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a reply to: NavyDoc

Unions are 301 c (5) ... and it's not a loophole.

Since they do receive Federal funds in support of the medical and educational services they offer the public, setting up a separte wing for lobbying efforts seems a lot more honest than say Tea Parties that claim educational or community service and then spew nothing but political claptrap.
edit on 17Sat, 18 Oct 2014 17:36:35 -050014p0520141066 by Gryphon66 because: Opnion



posted on Oct, 18 2014 @ 05:33 PM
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originally posted by: Tangerine

originally posted by: NavyDoc

originally posted by: Logarock

originally posted by: beezzer
a reply to: Hefficide

Has politics become the new "church"?



Modern day political theory is the political church. Made and funded by a people that are no longer "jealous for their rights". Their priests are the new robber barons, their prophets prophesy for gold and their seminaries dot the land like a fast food chain that produced debt and ignorance tossed up from the bowels of its visionaries.


Wow. That had almost a C. S. Lewis ring to it.



“Of all tyrannies, a tyranny sincerely exercised for the good of its victims may be the most oppressive. It would be better to live under robber barons than under omnipotent moral busybodies. The robber baron's cruelty may sometimes sleep, his cupidity may at some point be satiated; but those who torment us for our own good will torment us without end for they do so with the approval of their own conscience.”


And that is a valid point. Some of my atheist brethren and sisteren have really just replaced their former religion with a new religion of statist politically correctism with a strict ideology, a cannon of beliefs and positions you MUST hold, and an intolerance of views that go outside that strict cannon.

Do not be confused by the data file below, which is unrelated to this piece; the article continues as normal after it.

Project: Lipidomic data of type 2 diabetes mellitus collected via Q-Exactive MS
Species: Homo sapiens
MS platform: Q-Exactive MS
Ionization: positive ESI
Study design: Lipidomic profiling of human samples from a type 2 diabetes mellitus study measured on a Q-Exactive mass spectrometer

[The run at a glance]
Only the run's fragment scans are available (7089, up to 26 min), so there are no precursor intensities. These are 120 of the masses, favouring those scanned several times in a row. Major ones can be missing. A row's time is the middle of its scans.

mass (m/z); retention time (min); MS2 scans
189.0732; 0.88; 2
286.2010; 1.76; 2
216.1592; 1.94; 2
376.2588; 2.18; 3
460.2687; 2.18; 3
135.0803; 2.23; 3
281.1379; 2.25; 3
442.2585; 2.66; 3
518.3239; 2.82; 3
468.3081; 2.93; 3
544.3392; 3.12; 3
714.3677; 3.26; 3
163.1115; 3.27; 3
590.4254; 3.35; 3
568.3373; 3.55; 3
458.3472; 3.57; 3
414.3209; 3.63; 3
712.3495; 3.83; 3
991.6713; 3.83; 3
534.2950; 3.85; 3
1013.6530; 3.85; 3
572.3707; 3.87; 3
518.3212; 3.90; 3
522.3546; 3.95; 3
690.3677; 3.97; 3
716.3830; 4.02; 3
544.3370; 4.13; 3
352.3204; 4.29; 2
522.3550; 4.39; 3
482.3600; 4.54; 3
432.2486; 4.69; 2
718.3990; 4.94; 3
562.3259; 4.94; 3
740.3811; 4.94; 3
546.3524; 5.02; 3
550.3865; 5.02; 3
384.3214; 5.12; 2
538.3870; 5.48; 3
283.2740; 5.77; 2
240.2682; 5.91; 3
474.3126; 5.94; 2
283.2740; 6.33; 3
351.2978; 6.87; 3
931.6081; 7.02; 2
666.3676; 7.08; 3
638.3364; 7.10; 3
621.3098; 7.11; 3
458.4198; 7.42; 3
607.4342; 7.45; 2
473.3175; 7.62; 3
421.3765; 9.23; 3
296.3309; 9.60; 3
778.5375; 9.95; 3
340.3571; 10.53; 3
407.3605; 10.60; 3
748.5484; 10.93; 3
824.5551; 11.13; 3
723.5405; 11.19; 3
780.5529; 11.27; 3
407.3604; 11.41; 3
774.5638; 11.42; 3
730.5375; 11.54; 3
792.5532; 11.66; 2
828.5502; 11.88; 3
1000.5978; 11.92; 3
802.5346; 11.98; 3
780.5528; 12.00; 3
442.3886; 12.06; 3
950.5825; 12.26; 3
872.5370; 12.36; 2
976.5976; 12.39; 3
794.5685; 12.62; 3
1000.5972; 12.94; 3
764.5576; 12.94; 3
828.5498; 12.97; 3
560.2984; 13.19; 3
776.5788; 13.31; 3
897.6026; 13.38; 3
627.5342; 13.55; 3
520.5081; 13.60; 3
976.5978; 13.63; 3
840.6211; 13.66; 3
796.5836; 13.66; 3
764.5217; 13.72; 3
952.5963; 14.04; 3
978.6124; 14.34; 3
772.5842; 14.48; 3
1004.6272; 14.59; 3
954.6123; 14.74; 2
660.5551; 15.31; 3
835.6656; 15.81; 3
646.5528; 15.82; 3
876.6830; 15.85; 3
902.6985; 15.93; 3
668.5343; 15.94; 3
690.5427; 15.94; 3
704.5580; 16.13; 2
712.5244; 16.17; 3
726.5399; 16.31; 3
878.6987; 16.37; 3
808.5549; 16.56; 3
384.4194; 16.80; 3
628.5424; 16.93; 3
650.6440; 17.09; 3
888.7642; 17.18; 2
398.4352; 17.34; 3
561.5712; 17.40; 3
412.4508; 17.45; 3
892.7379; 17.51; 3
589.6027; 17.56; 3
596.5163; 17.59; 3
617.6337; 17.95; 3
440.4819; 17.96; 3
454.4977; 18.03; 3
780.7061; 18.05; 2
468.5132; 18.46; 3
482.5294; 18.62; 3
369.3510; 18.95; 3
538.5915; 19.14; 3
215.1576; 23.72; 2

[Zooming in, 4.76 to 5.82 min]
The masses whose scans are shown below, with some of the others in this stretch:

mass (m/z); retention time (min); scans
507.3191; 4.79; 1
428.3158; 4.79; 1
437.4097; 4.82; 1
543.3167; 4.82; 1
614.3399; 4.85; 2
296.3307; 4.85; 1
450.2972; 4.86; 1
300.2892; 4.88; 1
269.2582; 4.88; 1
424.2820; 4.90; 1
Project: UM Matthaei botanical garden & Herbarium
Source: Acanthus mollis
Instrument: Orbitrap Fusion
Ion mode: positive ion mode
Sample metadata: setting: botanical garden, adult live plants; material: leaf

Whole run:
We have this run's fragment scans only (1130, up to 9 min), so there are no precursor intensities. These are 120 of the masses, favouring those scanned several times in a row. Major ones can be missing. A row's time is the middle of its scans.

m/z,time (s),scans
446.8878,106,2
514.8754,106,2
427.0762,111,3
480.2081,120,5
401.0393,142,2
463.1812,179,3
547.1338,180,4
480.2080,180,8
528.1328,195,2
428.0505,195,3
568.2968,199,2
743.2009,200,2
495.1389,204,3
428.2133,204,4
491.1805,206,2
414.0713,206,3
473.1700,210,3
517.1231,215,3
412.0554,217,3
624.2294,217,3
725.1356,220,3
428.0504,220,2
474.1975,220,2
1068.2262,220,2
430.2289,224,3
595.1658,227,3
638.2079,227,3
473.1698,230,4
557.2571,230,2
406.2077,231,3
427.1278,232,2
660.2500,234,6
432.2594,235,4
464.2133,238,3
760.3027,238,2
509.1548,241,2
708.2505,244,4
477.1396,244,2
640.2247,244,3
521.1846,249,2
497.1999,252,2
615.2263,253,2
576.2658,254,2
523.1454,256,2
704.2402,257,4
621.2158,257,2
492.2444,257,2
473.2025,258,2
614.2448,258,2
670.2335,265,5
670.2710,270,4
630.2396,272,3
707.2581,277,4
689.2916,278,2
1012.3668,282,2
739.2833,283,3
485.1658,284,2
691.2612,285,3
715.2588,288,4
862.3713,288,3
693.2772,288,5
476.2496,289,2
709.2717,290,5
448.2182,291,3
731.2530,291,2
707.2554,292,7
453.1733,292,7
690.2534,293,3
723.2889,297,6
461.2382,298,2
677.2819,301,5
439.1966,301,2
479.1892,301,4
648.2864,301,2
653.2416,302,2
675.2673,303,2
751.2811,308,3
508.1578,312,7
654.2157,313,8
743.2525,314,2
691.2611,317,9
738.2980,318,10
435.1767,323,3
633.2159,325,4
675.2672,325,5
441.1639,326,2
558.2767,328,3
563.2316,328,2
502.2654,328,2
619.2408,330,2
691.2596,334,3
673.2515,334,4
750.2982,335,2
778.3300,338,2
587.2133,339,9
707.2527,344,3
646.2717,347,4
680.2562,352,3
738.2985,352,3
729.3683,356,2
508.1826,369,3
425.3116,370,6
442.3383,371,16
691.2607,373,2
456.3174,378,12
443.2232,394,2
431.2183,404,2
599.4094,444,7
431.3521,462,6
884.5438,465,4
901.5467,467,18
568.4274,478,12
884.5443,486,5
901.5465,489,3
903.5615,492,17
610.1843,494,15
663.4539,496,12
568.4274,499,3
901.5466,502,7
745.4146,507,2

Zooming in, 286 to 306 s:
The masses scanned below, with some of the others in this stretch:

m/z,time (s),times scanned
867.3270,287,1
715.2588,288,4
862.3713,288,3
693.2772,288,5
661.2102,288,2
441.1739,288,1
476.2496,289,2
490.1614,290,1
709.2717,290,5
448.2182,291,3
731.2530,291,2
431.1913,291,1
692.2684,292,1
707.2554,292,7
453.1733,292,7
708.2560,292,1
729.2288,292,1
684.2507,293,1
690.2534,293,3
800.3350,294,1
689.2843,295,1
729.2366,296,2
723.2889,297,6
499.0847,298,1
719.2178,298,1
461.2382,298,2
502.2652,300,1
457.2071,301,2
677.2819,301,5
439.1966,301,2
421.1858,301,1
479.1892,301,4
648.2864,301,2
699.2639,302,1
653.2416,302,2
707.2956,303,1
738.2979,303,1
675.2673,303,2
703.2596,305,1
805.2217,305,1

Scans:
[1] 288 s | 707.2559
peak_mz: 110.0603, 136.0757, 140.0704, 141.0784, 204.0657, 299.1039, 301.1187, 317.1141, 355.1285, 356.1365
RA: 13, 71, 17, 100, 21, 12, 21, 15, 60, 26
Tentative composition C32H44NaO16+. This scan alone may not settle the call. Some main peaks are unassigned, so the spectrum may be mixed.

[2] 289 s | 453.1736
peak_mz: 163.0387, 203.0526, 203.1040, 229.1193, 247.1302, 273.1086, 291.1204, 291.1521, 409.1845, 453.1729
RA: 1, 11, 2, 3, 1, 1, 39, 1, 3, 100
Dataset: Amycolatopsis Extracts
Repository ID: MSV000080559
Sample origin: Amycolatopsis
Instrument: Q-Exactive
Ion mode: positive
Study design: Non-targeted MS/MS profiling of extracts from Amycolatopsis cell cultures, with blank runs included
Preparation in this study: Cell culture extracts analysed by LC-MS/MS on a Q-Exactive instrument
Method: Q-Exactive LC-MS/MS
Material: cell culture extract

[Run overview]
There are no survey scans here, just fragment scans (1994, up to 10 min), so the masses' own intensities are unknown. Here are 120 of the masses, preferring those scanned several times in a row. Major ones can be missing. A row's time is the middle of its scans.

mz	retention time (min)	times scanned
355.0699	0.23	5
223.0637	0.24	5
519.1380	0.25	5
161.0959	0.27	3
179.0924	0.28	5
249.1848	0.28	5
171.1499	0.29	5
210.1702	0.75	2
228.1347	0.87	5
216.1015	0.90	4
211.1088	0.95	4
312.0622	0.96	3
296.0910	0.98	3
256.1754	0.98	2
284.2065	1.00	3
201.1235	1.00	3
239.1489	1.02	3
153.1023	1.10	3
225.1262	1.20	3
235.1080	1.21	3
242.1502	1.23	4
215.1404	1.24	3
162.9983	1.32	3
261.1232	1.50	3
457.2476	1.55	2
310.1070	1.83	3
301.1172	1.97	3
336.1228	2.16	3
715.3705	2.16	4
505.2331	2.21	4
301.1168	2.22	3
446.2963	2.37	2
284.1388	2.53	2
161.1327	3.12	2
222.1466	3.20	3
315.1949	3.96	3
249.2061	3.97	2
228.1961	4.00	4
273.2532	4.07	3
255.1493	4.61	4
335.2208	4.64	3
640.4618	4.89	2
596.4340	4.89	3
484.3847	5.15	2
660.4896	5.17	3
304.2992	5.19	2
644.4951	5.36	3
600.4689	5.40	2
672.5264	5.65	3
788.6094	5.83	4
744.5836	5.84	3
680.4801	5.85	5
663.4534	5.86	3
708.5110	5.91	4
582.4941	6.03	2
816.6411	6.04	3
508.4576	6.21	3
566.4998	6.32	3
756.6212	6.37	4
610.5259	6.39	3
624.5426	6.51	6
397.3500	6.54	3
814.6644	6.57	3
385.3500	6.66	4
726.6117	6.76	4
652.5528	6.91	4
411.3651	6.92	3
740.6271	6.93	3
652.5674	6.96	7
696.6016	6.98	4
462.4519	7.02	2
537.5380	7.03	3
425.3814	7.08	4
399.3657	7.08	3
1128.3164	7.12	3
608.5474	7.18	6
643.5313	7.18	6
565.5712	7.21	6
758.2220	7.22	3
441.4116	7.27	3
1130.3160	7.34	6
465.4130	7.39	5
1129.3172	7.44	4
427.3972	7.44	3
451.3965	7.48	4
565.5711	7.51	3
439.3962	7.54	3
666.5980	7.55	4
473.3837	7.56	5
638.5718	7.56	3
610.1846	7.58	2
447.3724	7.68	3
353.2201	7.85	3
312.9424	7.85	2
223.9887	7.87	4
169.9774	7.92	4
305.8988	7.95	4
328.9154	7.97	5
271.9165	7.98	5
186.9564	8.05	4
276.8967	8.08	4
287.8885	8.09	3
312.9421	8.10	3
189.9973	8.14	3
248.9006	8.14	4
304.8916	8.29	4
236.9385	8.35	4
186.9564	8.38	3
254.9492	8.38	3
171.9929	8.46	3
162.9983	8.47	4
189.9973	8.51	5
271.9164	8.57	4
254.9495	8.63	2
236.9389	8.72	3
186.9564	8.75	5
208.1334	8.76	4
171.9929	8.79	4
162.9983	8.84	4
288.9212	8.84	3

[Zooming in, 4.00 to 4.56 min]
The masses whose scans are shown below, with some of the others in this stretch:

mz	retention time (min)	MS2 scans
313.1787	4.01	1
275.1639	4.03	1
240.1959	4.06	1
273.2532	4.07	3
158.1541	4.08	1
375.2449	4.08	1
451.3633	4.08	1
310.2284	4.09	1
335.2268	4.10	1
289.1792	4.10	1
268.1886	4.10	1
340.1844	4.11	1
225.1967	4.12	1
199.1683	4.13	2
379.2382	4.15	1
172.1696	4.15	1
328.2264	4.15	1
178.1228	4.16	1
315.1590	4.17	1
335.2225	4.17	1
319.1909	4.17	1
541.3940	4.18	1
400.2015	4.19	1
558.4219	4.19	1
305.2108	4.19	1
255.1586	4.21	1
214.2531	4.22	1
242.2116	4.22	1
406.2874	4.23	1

Note that a single direct question of whether or not leftist politically active groups should also lose their taxpayer exempt status for doing the same thing was dodged every single time. Not a single personal opinion was given. Certainly the tax code was quoted multiple times, but not a single opinion was given. I wonder what said people will be saying the next time we discuss a corporation using the tax code to hide money offshore given this. Will they be consistent or will they opine that this "loophole" should be stripped from corporations?


I'll give an opinion: Any organization with 501(3)(C) tax exempt status that engages in political activities should lose its tax exempt status, period.

You are misusing the word religion and making it meaningless. Religion is the performance of ritual on behalf of or in obeyance to a supernatural deity or deities. Ascribing other definitions to it makes the word meaningless. Besides, we're talking about churches not religion, per se.


I am not misusing the term religion. I am demanding that all charitable organizations stand by the same criteria and that there should not be loopholes used by progressive organizations for thier convenience.



posted on Oct, 18 2014 @ 05:34 PM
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originally posted by: Gryphon66
a reply to: NavyDoc

Unions are 301 c (5) ... and it's not a loophole.

Of course it is, just like corporations. You cannot bitch about corporations using the tax law to save money and yet say it's cool for unions to do.



posted on Oct, 18 2014 @ 05:38 PM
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originally posted by: NavyDoc

originally posted by: Gryphon66
a reply to: NavyDoc

Unions are 301 c (5) ... and it's not a loophole.

Of course it is, just like corporations. You cannot bitch about corporations using the tax law to save money and yet say it's cool for unions to do.


What? Where did I say anything about corporations?

You mentioned unions, I pointed you to the facts.

Again, huh?



posted on Oct, 18 2014 @ 05:45 PM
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originally posted by: Gryphon66

originally posted by: NavyDoc

originally posted by: Gryphon66
a reply to: NavyDoc

Unions are 301 c (5) ... and it's not a loophole.

Of course it is, just like corporations. You cannot bitch about corporations using the tax law to save money and yet say it's cool for unions to do.


What? Where did I say anything about corporations?

You mentioned unions, I pointed you to the facts.

Again, huh?


Just pointing out the broader picture.



posted on Oct, 18 2014 @ 06:10 PM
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a reply to: beezzer

there are more carrots and sticks in our system than just taxes and one of them is the perks that are extended to married couples. maybe if those carrots and sticks didn't exist neither would the problem of homosexuals wanting equality?



posted on Oct, 18 2014 @ 06:11 PM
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a reply to: NavyDoc

Well thanks, but ... you and I were talking specifically to each other about this particular subject ... so how does the 'broader picture' fit in with something I haven't stated?


edit on 18Sat, 18 Oct 2014 18:12:31 -050014p0620141066 by Gryphon66 because: (no reason given)